• Two 60-minute sessions of cardio on fasting days + one 30-minute session on the morning of training days = 9.5 hours’ worth of free time

Are you paying attention yet?

Nearly 10 hours in the week you would have normally given up to Netflix, YouTube, procrastination, and distractions are now a sacred opportunity for you to manifest a Level 10 life of abundance. 

The only question remaining is what you will CHOOSE to do with the free time available to you.

EVERYTHING You Can Do During Fasted Cardio

What follows is as exhaustive of a list I could come up with of all the things you can do during fasted cardio to turn it from a torture session into one of productivity and fulfillment.

And yes… I came up with all of this in a single 45-minute fasted cardio session on the stationary bike I have installed in my office. 😉

You’ll soon start to see one of the reasons why it is effortless for me to be an exceptionally busy content creator and entrepreneur with multiple businesses… and all without internally imploding.

Playing “distraction games” to keep your mind occupied 

I wanted to get this one out of the way as newbies to fasted cardio, let alone any cardiovascular exercise, may not be mentally prepared to deal with the repetitive motion of cycling in the same spot, walking perfectly in sync with the treadmill, and so on.

One of the reasons why doing productive activities during fasted cardio is such a life-changing time management hack is because you’re combining instant gratification with delayed gratification in a very specific context.

Which according to one behavioral study is a powerful way to build commitment and consistency.

temptation bundling—a method for simultaneously tackling two types of self-control problems by harnessing consumption complementarities. We describe a field experiment measuring the impact of bundling instantly gratifying but guilt-inducing “want” experiences (enjoying page-turner audiobooks) with valuable “should” behaviors providing delayed rewards (exercising).

…Participants were randomly assigned to a full treatment condition with gym-only access to tempting audio novels, an intermediate treatment involving encouragement to restrict audiobook enjoyment to the gym, or a control condition.

Initially, full and intermediate treatment participants visited the gym 51% and 29% more frequently, respectively, than control participants, but treatment effects declined over time (particularly following Thanksgiving).

After the study, 61% of participants opted to pay to have gym-only access to iPods containing tempting audiobooks, suggesting demand for this commitment device.”

I’ve seen some wacky strategies for distracting oneself away from boredom and it only goes to show how far our society has fallen when we refer to the treadmill as the “dreadmill”.

The most common one is to throw up a tape or some kind of apparatus to block the clock/timer on the cardio machine so you don’t have to watch the seconds pass by one at a time, and resist the temptation to “peek” (which apparently is very painful as it makes time feel slower)…

I’ve even seen some people do this with the displayed distance too, or any other number such as speed and RPM.

If not knowing the remaining time you have left helps you, have at it.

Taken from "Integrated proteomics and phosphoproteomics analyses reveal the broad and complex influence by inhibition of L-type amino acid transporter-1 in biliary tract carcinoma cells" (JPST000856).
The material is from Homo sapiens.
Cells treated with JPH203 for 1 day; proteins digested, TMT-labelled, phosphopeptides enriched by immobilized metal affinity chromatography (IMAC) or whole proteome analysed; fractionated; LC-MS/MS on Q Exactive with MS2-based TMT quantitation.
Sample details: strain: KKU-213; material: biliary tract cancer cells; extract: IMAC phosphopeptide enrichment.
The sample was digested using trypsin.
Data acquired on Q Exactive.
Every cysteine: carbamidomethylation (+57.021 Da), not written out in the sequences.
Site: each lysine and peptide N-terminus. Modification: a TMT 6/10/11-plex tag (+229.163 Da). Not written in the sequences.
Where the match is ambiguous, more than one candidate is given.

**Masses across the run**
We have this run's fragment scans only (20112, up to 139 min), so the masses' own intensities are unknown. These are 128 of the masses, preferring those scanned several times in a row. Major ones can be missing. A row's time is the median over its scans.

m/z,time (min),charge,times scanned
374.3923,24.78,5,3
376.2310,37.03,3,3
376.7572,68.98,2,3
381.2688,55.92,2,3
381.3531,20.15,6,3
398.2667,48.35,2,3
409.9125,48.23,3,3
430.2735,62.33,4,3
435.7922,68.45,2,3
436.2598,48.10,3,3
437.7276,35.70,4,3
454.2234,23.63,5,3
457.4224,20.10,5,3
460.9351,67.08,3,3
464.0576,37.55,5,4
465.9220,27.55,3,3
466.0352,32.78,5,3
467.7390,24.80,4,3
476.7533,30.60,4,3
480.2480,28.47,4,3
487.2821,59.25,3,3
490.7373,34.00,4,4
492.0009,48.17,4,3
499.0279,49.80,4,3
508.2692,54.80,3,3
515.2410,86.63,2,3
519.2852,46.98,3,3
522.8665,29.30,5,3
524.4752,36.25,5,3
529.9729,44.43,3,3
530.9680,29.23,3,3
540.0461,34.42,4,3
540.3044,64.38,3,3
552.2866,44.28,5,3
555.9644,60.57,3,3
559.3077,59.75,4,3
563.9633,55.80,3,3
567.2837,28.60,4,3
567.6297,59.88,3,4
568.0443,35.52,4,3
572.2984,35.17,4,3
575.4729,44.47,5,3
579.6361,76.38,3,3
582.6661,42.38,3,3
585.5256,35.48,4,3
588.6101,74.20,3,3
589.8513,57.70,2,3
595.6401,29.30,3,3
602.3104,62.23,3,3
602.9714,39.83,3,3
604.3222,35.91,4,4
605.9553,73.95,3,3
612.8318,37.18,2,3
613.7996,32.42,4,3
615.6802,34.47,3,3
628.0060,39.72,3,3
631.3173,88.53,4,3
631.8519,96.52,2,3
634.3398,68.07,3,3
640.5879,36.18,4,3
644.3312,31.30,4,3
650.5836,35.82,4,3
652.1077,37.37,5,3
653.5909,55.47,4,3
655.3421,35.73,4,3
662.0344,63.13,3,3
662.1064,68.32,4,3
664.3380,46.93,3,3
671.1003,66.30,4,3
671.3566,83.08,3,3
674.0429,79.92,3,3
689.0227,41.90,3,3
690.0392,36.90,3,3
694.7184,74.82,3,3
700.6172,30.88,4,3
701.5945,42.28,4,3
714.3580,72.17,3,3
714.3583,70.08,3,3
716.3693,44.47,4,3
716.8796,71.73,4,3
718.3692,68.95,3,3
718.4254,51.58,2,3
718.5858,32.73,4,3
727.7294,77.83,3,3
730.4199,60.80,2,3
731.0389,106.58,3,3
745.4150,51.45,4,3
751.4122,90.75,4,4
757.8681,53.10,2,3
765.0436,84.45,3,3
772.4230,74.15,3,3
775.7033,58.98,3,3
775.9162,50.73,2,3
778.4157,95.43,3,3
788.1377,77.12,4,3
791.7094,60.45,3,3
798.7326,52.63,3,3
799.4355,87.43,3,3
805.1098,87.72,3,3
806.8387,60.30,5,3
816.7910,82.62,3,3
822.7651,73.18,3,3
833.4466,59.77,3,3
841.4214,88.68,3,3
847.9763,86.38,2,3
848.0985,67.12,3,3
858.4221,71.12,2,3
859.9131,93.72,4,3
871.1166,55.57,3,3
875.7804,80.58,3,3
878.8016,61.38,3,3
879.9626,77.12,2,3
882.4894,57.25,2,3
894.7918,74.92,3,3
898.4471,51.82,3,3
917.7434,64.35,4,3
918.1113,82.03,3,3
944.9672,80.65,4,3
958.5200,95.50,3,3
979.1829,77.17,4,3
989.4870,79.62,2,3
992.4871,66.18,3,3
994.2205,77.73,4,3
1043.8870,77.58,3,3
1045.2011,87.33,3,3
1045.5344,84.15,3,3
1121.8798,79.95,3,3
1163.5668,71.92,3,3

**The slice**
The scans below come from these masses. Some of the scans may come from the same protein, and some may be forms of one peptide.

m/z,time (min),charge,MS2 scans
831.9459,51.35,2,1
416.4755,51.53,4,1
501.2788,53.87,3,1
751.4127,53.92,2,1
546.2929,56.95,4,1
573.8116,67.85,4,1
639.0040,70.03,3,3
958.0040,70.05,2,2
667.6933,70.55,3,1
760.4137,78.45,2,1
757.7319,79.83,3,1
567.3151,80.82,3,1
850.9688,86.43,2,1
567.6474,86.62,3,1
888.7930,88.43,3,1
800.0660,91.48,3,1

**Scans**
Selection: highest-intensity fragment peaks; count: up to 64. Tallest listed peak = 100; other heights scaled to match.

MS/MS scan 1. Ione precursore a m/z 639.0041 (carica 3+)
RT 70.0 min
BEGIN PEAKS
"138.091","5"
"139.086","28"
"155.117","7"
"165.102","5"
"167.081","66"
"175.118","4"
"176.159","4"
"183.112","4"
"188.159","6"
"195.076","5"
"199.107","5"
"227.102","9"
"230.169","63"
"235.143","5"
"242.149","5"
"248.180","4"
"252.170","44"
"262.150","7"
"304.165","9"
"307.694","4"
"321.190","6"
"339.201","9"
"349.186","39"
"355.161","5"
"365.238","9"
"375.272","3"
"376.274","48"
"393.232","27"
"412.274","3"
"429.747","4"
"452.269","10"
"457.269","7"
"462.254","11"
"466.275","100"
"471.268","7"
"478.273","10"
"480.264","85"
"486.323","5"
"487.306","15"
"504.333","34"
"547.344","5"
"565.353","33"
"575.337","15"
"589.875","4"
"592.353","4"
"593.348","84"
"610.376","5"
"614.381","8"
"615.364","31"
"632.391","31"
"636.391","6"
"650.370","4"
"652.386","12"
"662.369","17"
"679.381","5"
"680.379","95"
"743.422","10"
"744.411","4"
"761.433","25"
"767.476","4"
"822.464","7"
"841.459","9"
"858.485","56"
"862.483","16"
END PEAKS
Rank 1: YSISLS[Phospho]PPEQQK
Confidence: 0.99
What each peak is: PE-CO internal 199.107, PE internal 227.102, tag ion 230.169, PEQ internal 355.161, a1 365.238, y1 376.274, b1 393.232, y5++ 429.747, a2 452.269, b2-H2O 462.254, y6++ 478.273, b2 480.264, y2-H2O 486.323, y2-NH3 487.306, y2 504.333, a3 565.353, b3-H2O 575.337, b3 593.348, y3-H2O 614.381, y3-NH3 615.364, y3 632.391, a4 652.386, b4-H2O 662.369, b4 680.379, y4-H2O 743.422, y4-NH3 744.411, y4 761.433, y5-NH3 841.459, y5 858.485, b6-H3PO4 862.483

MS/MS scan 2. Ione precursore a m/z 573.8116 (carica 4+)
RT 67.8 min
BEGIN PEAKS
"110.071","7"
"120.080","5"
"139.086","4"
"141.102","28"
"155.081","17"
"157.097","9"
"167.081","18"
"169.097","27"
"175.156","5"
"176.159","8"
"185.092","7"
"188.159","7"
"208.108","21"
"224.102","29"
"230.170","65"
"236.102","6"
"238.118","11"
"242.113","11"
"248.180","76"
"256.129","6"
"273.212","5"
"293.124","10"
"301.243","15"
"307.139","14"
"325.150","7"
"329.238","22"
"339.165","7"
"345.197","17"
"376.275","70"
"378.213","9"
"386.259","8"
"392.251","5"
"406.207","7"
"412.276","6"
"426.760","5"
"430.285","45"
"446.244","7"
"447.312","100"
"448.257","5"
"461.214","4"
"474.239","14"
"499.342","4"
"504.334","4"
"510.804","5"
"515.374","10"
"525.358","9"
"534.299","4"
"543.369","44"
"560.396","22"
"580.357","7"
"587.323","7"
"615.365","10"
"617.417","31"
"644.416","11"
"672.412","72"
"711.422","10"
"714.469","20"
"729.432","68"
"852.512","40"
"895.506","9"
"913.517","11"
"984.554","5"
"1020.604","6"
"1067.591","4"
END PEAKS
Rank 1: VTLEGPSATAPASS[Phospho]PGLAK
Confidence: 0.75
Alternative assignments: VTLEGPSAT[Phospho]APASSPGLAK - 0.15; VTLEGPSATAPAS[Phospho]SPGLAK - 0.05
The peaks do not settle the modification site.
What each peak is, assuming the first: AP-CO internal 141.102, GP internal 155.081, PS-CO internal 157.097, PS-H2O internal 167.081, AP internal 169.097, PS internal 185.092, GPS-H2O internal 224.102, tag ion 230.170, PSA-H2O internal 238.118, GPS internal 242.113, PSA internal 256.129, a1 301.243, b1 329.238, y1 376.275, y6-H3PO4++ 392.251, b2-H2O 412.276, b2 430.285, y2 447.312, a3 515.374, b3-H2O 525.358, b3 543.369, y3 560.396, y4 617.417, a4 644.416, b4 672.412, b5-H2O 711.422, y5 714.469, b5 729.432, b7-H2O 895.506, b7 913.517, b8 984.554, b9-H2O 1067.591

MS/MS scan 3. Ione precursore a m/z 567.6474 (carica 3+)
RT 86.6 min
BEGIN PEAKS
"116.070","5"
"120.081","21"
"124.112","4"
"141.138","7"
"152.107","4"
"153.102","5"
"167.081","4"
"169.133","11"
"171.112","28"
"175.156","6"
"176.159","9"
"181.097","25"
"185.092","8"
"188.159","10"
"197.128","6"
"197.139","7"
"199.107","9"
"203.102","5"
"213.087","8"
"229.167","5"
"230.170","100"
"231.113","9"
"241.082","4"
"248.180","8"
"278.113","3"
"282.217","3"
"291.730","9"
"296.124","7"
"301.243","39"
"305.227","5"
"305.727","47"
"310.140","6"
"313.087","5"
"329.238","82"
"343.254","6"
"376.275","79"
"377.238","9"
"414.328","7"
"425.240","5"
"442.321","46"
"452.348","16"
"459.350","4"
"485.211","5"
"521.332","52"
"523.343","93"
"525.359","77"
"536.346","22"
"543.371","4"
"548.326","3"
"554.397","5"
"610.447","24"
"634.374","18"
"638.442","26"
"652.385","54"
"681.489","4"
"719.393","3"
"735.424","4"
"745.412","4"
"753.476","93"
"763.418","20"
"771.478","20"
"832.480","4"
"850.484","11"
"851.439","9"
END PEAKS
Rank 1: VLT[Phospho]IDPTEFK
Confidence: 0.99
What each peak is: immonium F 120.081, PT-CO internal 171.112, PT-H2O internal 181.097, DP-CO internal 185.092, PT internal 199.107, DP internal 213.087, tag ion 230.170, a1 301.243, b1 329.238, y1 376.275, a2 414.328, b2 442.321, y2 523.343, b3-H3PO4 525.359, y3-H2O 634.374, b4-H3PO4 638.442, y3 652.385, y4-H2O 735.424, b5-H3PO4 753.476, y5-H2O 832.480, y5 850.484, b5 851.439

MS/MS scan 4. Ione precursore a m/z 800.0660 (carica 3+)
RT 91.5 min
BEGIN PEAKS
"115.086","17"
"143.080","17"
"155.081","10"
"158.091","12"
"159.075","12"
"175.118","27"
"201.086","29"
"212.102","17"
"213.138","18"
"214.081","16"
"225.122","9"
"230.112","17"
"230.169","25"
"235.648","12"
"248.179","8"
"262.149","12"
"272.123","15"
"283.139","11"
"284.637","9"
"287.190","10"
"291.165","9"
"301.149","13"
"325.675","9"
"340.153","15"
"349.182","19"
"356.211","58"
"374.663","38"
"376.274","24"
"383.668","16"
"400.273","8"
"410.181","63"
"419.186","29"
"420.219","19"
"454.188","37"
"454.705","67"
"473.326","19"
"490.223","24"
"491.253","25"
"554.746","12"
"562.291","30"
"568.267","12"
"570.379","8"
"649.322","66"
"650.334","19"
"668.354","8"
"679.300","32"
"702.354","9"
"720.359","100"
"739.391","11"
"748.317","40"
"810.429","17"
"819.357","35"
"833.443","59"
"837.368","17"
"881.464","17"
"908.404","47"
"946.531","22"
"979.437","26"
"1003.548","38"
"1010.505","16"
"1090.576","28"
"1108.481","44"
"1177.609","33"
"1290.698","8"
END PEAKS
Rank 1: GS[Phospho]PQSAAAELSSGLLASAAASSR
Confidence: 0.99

Other people get motivated by setting smaller goal increments for things like time, distance, RPM… or even telling themselves things like “just 5 more minutes” to push themselves through discomfort and eventually enjoy being in the present moment.

And using the numbers as motivation so they can achieve a new record.

Or even these hilarious tactics:

  • Reversing the timer so it acts as a countdown instead
  • Watching high-quality “virtual active videos” where the camera takes you through visually breathtaking scenery as if you are there yourself in real-time (there are even free “apps” like Zwift and Rouvy designed just for this… an app for freakin’ everything)
  • Watching highlights of races to get inspired by other people running/cycling/etc. 
As you’re going to see, when you choose the right productive activity and get fully immersed in it, “hacks” like the one you see above are nothing more than a reflection of the inability to pay attention to the present moment.

Improve your posture/gait

For those of you who prefer the treadmill to the bike, now is the perfect time to sharpen your biomechanical movements and your moving posture.

You likely have a few weak areas where you are ruining your musculoskeletal system by failing to follow basic postural cues.

Your arm movement, your neck/shoulder positioning, your cadence, your stride… lots of little things add up for perfect form.

Many people swear that even using something like a desk treadmill helps alleviate lower back pain and the all-too-common “tech neck” that comes from poor ergonomic habits while hunched over at a computer for 8 hours straight.

Similar to how you build the mind-muscle connection when you remove ego and momentum from lifting weights, do the same thing with your breathing and your movement.

Enjoy catching up on a movie or TV show you’ve been excited to see

Whether it’s through a streaming service like Netflix or Hulu, whatever you’ve downloaded to your phone/tablet/laptop for offline viewing, the TV installed in your treadmill or the one hooked up wirelessly to your treadmill’s audio input in your local gym, you can engage in some light entertainment for your brain.

Some people take this to the next level with a few of these tactics to avoid monotonously staring at the second’s hand of the clock:

  • Only watch specific shows when you are doing cardio for a boost in motivation, and never outside of your allotted time for cardio
  • Figure out how long your episode(s)/movie(s) takes and time them so it lasts exactly as long as your cardio session